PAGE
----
Kakuma Refugee Camp, located in northwestern Kenya, was established by the United Nations in 1992. Today, there are more than 180,000 African refugees living there as a result of war or persecution on the continent. Photographer Marti Corn visits the camp two times a year to document the Lost Boys of Sudan – young men who were displaced or orphaned during the Sudanese Civil War between 1983-2005 – who now live in Kakuma. Early one morning in 2016, Corn took a walk and stumbled upon a vantage point of the camp that completely captivated her. She’s been making photographs there ever since, resulting in the series “Road to Nowhere.”
The project is a departure from the intimate portraiture Corn forms in other bodies of work. While shooting “Road to Nowhere,” she was an anonymous observer, standing 30 feet away.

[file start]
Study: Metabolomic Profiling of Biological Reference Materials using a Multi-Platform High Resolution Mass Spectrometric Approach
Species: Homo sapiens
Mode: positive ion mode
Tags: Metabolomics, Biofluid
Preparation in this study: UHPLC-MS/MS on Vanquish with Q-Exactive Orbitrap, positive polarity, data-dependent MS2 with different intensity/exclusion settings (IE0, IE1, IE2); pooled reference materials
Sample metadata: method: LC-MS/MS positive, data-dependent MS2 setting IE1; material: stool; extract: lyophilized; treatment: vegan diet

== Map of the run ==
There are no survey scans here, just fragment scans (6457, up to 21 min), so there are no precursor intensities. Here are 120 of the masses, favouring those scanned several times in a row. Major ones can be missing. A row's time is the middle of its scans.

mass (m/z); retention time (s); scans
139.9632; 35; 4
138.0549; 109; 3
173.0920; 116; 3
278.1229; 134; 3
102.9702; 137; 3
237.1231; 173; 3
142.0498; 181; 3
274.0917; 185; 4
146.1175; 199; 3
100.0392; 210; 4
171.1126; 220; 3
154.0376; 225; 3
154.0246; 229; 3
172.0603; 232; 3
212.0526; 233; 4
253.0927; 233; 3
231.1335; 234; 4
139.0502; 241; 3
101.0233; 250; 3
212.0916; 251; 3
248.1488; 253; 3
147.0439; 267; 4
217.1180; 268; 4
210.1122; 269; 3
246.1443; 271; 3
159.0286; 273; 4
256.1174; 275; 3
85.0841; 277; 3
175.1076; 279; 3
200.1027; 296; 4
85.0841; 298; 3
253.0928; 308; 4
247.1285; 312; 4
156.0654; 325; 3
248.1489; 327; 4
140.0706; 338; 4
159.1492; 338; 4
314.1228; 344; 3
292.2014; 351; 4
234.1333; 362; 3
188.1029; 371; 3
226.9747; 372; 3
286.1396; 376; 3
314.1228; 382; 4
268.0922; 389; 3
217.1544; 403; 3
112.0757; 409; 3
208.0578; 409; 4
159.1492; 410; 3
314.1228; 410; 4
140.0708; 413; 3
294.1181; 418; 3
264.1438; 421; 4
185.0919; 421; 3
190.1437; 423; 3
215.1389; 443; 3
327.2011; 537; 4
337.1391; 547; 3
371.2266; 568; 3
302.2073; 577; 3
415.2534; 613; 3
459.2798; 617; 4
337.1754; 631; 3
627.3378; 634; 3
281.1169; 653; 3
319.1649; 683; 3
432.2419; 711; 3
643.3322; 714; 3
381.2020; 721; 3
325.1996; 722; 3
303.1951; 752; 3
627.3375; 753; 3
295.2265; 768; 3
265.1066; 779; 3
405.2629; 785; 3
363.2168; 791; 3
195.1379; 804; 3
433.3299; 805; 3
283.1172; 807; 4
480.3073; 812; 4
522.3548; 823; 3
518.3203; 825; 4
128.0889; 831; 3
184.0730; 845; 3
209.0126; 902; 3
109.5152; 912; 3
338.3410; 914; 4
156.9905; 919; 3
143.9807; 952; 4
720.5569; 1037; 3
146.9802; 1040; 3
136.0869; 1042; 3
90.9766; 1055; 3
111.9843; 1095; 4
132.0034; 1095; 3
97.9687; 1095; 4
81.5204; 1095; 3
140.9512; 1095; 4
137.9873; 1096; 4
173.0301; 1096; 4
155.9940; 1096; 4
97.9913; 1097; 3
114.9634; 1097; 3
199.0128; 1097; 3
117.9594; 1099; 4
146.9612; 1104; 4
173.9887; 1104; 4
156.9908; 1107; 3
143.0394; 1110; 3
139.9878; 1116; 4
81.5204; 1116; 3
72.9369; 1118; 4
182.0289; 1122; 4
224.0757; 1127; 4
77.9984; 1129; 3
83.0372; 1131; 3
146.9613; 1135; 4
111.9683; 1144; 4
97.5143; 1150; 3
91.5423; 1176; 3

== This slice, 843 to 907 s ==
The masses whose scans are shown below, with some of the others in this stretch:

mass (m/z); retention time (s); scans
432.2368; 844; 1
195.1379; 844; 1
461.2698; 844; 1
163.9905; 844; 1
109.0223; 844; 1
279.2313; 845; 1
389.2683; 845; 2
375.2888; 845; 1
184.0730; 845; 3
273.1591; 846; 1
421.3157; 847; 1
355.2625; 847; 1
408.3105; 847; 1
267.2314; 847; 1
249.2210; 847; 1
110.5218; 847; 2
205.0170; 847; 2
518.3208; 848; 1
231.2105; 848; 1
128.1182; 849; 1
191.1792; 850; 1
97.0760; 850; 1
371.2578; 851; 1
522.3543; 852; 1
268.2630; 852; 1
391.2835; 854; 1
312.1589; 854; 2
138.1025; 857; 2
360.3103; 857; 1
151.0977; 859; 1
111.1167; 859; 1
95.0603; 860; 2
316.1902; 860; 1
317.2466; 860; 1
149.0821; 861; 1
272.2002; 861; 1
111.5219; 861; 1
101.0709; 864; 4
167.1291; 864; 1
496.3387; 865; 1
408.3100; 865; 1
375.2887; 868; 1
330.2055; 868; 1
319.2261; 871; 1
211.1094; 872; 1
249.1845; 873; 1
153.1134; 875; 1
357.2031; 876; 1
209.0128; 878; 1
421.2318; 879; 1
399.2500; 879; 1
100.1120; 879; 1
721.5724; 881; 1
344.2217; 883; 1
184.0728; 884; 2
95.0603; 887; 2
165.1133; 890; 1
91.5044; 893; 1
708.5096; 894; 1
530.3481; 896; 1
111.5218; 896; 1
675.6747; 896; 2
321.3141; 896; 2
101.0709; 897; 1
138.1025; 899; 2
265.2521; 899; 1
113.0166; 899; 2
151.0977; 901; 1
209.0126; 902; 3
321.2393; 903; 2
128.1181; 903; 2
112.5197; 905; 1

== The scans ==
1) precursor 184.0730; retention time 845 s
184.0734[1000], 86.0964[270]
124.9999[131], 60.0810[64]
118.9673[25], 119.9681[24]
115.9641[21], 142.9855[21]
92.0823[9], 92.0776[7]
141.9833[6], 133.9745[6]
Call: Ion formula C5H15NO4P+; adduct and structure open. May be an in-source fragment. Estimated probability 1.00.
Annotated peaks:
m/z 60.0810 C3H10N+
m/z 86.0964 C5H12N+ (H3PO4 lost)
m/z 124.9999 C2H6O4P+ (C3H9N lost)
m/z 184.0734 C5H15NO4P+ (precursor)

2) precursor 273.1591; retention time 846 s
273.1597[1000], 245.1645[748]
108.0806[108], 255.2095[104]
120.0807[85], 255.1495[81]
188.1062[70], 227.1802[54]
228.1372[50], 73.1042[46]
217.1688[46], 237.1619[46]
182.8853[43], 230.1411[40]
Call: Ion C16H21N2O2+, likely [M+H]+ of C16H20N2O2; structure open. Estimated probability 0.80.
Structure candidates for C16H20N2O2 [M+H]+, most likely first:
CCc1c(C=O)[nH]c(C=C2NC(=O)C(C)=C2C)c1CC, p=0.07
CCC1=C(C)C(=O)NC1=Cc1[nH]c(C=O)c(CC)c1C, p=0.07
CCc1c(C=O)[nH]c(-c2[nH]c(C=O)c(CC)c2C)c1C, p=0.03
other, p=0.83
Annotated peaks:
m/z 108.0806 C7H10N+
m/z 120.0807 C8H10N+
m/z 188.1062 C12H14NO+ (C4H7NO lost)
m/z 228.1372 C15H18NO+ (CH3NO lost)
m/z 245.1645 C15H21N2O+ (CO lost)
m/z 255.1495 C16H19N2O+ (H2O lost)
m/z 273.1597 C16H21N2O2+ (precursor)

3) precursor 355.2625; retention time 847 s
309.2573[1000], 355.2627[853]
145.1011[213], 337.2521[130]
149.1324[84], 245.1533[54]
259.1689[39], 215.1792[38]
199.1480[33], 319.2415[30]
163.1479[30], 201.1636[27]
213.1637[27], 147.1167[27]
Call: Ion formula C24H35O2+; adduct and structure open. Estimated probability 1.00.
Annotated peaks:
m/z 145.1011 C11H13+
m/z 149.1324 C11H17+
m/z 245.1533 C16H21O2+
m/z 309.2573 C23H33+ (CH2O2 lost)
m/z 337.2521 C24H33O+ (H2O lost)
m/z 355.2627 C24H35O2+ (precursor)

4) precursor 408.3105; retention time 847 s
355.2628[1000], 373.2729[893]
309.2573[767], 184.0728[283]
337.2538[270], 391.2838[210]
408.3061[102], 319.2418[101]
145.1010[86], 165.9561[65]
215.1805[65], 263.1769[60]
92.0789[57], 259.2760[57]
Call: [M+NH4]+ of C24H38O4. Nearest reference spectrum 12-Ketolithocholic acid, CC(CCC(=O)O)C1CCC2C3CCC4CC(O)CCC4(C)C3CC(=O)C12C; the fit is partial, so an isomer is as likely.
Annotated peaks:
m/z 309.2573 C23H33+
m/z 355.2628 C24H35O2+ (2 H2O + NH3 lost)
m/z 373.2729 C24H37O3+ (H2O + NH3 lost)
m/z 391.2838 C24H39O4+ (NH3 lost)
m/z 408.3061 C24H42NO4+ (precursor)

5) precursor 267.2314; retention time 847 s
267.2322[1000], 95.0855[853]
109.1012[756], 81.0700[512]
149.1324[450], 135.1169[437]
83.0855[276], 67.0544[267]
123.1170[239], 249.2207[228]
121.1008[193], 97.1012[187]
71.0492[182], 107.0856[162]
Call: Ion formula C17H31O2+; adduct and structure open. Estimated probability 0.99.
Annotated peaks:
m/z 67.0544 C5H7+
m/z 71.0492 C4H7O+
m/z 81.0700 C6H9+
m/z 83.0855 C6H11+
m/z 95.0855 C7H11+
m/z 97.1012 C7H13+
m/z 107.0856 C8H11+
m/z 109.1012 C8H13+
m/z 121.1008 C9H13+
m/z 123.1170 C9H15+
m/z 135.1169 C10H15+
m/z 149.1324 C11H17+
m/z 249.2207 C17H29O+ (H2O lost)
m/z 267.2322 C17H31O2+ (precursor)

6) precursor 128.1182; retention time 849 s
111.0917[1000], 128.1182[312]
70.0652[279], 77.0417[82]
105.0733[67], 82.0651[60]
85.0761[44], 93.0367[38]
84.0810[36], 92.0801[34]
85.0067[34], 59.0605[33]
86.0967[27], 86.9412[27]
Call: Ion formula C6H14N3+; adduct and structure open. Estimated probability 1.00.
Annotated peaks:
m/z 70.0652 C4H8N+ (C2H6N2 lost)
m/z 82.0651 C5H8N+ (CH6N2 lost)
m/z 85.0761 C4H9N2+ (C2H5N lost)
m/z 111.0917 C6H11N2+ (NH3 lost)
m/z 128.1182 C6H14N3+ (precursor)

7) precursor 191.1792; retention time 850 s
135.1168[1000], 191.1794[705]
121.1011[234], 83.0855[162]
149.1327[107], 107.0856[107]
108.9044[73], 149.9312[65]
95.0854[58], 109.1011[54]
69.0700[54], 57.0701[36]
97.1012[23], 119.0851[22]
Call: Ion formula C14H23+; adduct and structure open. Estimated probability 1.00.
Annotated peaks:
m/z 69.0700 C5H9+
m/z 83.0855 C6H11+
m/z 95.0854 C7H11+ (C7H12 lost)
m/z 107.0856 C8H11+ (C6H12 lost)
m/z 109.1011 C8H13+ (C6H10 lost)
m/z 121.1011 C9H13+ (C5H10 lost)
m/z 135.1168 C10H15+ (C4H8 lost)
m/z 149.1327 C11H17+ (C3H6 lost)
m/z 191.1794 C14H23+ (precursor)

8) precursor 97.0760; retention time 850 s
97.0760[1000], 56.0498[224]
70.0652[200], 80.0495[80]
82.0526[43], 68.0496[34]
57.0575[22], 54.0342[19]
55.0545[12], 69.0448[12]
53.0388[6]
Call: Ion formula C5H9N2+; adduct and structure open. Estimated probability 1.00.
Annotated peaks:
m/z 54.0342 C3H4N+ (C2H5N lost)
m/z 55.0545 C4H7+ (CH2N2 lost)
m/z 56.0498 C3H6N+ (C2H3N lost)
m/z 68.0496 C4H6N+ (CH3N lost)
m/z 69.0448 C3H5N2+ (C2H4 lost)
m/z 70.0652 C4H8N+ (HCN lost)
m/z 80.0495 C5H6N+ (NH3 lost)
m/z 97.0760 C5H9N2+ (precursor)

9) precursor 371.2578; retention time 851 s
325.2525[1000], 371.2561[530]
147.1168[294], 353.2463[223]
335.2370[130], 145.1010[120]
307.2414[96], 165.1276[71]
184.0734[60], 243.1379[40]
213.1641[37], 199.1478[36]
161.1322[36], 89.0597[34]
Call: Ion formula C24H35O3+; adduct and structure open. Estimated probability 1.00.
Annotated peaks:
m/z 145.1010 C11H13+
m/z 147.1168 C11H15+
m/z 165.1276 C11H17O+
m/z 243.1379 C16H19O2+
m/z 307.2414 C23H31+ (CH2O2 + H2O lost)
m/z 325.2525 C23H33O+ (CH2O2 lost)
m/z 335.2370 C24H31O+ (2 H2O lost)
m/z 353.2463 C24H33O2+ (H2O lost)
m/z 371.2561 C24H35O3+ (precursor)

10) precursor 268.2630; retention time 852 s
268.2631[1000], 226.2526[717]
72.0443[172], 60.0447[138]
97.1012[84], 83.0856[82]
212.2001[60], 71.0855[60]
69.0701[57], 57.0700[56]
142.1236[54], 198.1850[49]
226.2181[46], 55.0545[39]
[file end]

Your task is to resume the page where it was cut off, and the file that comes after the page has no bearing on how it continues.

“Life in a refugee camp is anything but normal,” says Corn, yet the locals establish routines that provide a sense of structure. “They send their children to school,” she says, “they prepare traditional meals, they gather with friends and family to play chess, and to forget their problems but remember their lives in their home countries.”
Corn believes it’s misleading to suggest that refugee camps are a temporary housing solution. “The reality is that only .089% of all refugees will be resettled,” she adds.
“The cruel irony is that few take this road out,” says Corn, “my greatest challenge is to not lose my hope in humanity.”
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